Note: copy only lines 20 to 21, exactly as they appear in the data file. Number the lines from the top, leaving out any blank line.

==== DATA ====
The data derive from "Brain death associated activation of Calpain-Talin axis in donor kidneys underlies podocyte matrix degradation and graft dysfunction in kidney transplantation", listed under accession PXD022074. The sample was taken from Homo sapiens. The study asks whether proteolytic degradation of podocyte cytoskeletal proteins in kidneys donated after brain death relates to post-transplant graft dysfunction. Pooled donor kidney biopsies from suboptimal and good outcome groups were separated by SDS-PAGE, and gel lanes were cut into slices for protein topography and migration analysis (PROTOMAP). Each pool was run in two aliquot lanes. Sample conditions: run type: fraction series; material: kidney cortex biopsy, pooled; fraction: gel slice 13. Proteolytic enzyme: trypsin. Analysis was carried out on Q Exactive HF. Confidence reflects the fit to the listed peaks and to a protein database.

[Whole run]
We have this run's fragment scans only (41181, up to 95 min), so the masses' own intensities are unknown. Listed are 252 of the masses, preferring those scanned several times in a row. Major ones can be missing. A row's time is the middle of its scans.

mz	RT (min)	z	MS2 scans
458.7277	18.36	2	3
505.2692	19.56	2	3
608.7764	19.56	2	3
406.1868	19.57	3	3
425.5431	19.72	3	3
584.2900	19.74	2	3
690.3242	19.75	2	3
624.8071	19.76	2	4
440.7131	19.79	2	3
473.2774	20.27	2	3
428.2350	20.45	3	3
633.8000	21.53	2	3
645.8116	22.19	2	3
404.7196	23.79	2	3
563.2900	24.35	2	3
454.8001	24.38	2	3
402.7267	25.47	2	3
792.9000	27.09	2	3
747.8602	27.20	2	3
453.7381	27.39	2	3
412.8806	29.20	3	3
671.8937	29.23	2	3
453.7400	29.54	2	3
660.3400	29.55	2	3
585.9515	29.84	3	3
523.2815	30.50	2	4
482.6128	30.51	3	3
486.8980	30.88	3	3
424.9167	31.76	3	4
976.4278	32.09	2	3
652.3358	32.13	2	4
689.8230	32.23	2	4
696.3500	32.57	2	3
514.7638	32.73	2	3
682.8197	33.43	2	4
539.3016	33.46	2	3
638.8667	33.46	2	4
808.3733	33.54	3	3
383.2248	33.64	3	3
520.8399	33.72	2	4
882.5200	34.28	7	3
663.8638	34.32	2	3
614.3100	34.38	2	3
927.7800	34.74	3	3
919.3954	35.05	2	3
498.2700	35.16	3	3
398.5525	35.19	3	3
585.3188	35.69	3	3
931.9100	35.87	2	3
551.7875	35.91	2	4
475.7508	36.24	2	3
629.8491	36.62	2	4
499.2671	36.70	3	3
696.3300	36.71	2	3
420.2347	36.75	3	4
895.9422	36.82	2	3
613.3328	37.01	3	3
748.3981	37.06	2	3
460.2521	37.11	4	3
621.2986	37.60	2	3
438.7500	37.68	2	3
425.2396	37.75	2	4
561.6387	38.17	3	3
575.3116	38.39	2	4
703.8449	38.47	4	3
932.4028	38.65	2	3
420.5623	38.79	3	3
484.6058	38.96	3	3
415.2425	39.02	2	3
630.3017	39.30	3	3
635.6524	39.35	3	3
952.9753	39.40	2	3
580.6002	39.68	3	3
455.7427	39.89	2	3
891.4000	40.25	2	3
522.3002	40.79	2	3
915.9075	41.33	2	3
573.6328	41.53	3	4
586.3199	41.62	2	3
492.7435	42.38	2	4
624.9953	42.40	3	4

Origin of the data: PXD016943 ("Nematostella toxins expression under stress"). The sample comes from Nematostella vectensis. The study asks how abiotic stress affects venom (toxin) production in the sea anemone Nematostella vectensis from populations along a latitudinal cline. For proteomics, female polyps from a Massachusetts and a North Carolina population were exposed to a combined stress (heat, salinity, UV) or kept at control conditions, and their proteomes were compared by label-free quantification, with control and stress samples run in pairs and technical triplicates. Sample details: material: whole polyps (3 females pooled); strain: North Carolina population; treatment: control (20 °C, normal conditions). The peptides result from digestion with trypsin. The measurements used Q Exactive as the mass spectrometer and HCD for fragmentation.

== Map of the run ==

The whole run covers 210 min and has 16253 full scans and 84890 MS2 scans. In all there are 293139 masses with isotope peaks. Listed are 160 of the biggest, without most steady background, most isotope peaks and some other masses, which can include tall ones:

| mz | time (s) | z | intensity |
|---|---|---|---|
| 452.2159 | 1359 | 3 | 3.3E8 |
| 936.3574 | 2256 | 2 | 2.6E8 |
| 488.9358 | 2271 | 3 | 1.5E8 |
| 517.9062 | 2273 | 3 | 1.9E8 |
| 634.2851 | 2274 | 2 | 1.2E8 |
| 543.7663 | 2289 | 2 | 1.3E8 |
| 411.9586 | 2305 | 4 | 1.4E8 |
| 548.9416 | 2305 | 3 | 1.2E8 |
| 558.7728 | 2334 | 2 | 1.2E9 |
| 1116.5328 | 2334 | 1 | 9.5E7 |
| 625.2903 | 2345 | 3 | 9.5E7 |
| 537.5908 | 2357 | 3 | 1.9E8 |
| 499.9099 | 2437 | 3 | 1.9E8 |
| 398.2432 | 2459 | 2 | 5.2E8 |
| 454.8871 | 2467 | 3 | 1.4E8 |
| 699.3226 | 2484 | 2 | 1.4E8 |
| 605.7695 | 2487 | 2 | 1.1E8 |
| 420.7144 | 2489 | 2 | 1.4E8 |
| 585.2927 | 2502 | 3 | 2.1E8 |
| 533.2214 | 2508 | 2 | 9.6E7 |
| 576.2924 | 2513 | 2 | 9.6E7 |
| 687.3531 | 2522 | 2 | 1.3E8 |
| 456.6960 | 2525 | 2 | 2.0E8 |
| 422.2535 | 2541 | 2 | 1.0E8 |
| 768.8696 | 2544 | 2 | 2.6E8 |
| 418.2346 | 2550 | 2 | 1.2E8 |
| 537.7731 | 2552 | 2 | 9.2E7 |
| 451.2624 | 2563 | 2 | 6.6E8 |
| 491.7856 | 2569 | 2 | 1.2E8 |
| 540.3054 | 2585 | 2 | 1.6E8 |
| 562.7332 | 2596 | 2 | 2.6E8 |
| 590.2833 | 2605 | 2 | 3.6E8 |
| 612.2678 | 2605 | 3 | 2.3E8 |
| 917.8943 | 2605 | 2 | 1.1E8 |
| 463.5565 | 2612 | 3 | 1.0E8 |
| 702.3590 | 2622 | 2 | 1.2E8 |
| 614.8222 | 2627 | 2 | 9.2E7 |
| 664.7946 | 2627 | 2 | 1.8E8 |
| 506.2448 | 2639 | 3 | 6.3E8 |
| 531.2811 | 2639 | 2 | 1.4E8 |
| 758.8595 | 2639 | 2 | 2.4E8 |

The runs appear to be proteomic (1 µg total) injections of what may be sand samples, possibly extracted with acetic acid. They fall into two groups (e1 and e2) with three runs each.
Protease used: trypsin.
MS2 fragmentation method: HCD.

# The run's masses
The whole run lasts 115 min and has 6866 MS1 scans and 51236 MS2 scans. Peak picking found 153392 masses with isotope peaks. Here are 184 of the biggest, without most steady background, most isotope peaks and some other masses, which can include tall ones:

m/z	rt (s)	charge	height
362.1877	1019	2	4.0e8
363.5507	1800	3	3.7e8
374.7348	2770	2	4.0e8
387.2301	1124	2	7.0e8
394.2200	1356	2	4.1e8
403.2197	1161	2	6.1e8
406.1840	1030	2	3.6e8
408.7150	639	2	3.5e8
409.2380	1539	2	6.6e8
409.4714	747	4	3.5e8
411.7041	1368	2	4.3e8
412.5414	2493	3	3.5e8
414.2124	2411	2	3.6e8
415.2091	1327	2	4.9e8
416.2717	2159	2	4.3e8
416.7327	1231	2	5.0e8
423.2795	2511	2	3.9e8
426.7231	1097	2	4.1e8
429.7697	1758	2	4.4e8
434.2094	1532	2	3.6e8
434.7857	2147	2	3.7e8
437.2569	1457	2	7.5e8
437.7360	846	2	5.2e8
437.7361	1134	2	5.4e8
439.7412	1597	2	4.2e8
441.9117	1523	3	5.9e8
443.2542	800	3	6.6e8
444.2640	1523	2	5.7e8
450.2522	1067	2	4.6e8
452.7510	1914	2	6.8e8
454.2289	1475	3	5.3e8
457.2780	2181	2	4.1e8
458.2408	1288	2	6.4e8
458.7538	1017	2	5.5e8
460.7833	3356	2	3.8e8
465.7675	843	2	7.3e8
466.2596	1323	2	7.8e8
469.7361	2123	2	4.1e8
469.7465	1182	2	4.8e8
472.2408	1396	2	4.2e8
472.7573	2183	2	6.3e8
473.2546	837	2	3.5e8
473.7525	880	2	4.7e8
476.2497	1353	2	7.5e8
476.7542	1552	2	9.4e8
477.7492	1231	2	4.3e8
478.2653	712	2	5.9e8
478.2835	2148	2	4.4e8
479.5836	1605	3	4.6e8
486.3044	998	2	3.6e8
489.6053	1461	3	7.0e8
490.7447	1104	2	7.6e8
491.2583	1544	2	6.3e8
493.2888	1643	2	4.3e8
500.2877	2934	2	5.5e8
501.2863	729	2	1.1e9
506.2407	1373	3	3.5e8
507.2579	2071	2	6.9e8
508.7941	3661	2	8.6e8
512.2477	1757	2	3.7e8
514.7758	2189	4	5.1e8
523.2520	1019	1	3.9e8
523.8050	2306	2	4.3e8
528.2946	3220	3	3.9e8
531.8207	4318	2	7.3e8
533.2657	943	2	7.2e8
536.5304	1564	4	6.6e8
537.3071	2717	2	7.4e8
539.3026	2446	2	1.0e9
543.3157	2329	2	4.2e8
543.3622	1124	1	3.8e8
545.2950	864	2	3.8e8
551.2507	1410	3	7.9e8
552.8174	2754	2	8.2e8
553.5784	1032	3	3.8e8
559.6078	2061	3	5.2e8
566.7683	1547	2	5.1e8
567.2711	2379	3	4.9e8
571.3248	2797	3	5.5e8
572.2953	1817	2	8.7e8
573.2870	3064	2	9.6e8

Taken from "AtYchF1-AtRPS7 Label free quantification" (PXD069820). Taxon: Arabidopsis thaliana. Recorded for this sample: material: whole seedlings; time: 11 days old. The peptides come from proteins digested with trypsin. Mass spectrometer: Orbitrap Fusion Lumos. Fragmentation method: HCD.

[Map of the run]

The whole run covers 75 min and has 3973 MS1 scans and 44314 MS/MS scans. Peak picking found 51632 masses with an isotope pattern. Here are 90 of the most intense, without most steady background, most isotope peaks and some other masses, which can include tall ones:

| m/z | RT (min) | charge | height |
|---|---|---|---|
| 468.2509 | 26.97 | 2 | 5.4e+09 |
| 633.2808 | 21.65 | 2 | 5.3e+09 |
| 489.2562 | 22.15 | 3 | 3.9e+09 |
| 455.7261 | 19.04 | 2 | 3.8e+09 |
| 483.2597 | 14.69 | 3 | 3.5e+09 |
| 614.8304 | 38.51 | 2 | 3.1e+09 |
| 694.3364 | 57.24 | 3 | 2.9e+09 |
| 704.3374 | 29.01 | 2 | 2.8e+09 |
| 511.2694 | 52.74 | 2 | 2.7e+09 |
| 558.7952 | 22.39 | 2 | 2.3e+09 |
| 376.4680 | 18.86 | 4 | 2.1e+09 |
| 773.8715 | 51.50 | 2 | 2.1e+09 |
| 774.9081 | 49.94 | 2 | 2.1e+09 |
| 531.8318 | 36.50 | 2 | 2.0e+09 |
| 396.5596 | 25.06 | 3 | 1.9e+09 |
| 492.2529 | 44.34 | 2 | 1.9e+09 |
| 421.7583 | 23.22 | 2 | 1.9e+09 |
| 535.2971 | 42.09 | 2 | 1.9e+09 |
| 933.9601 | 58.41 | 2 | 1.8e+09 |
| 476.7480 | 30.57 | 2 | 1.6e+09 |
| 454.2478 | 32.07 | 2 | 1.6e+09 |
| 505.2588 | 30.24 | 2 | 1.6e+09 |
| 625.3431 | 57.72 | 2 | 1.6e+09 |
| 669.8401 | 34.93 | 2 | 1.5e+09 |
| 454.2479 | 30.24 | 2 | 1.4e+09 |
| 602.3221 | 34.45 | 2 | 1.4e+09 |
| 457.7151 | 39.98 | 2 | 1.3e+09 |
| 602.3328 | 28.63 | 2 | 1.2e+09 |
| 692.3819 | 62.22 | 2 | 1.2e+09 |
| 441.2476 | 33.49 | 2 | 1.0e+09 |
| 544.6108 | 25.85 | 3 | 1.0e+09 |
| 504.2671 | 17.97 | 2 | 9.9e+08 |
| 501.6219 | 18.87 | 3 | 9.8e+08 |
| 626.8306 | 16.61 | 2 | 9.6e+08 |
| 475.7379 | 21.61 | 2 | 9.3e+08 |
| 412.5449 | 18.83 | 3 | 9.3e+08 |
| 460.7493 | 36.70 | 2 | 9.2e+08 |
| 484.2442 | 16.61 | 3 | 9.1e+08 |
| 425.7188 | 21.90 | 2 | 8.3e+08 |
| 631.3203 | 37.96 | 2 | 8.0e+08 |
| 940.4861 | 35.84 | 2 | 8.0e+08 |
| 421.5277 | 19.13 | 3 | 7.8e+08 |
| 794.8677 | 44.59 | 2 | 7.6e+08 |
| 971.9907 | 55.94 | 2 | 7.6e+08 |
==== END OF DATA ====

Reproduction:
454.8001	24.38	2	3
402.7267	25.47	2	3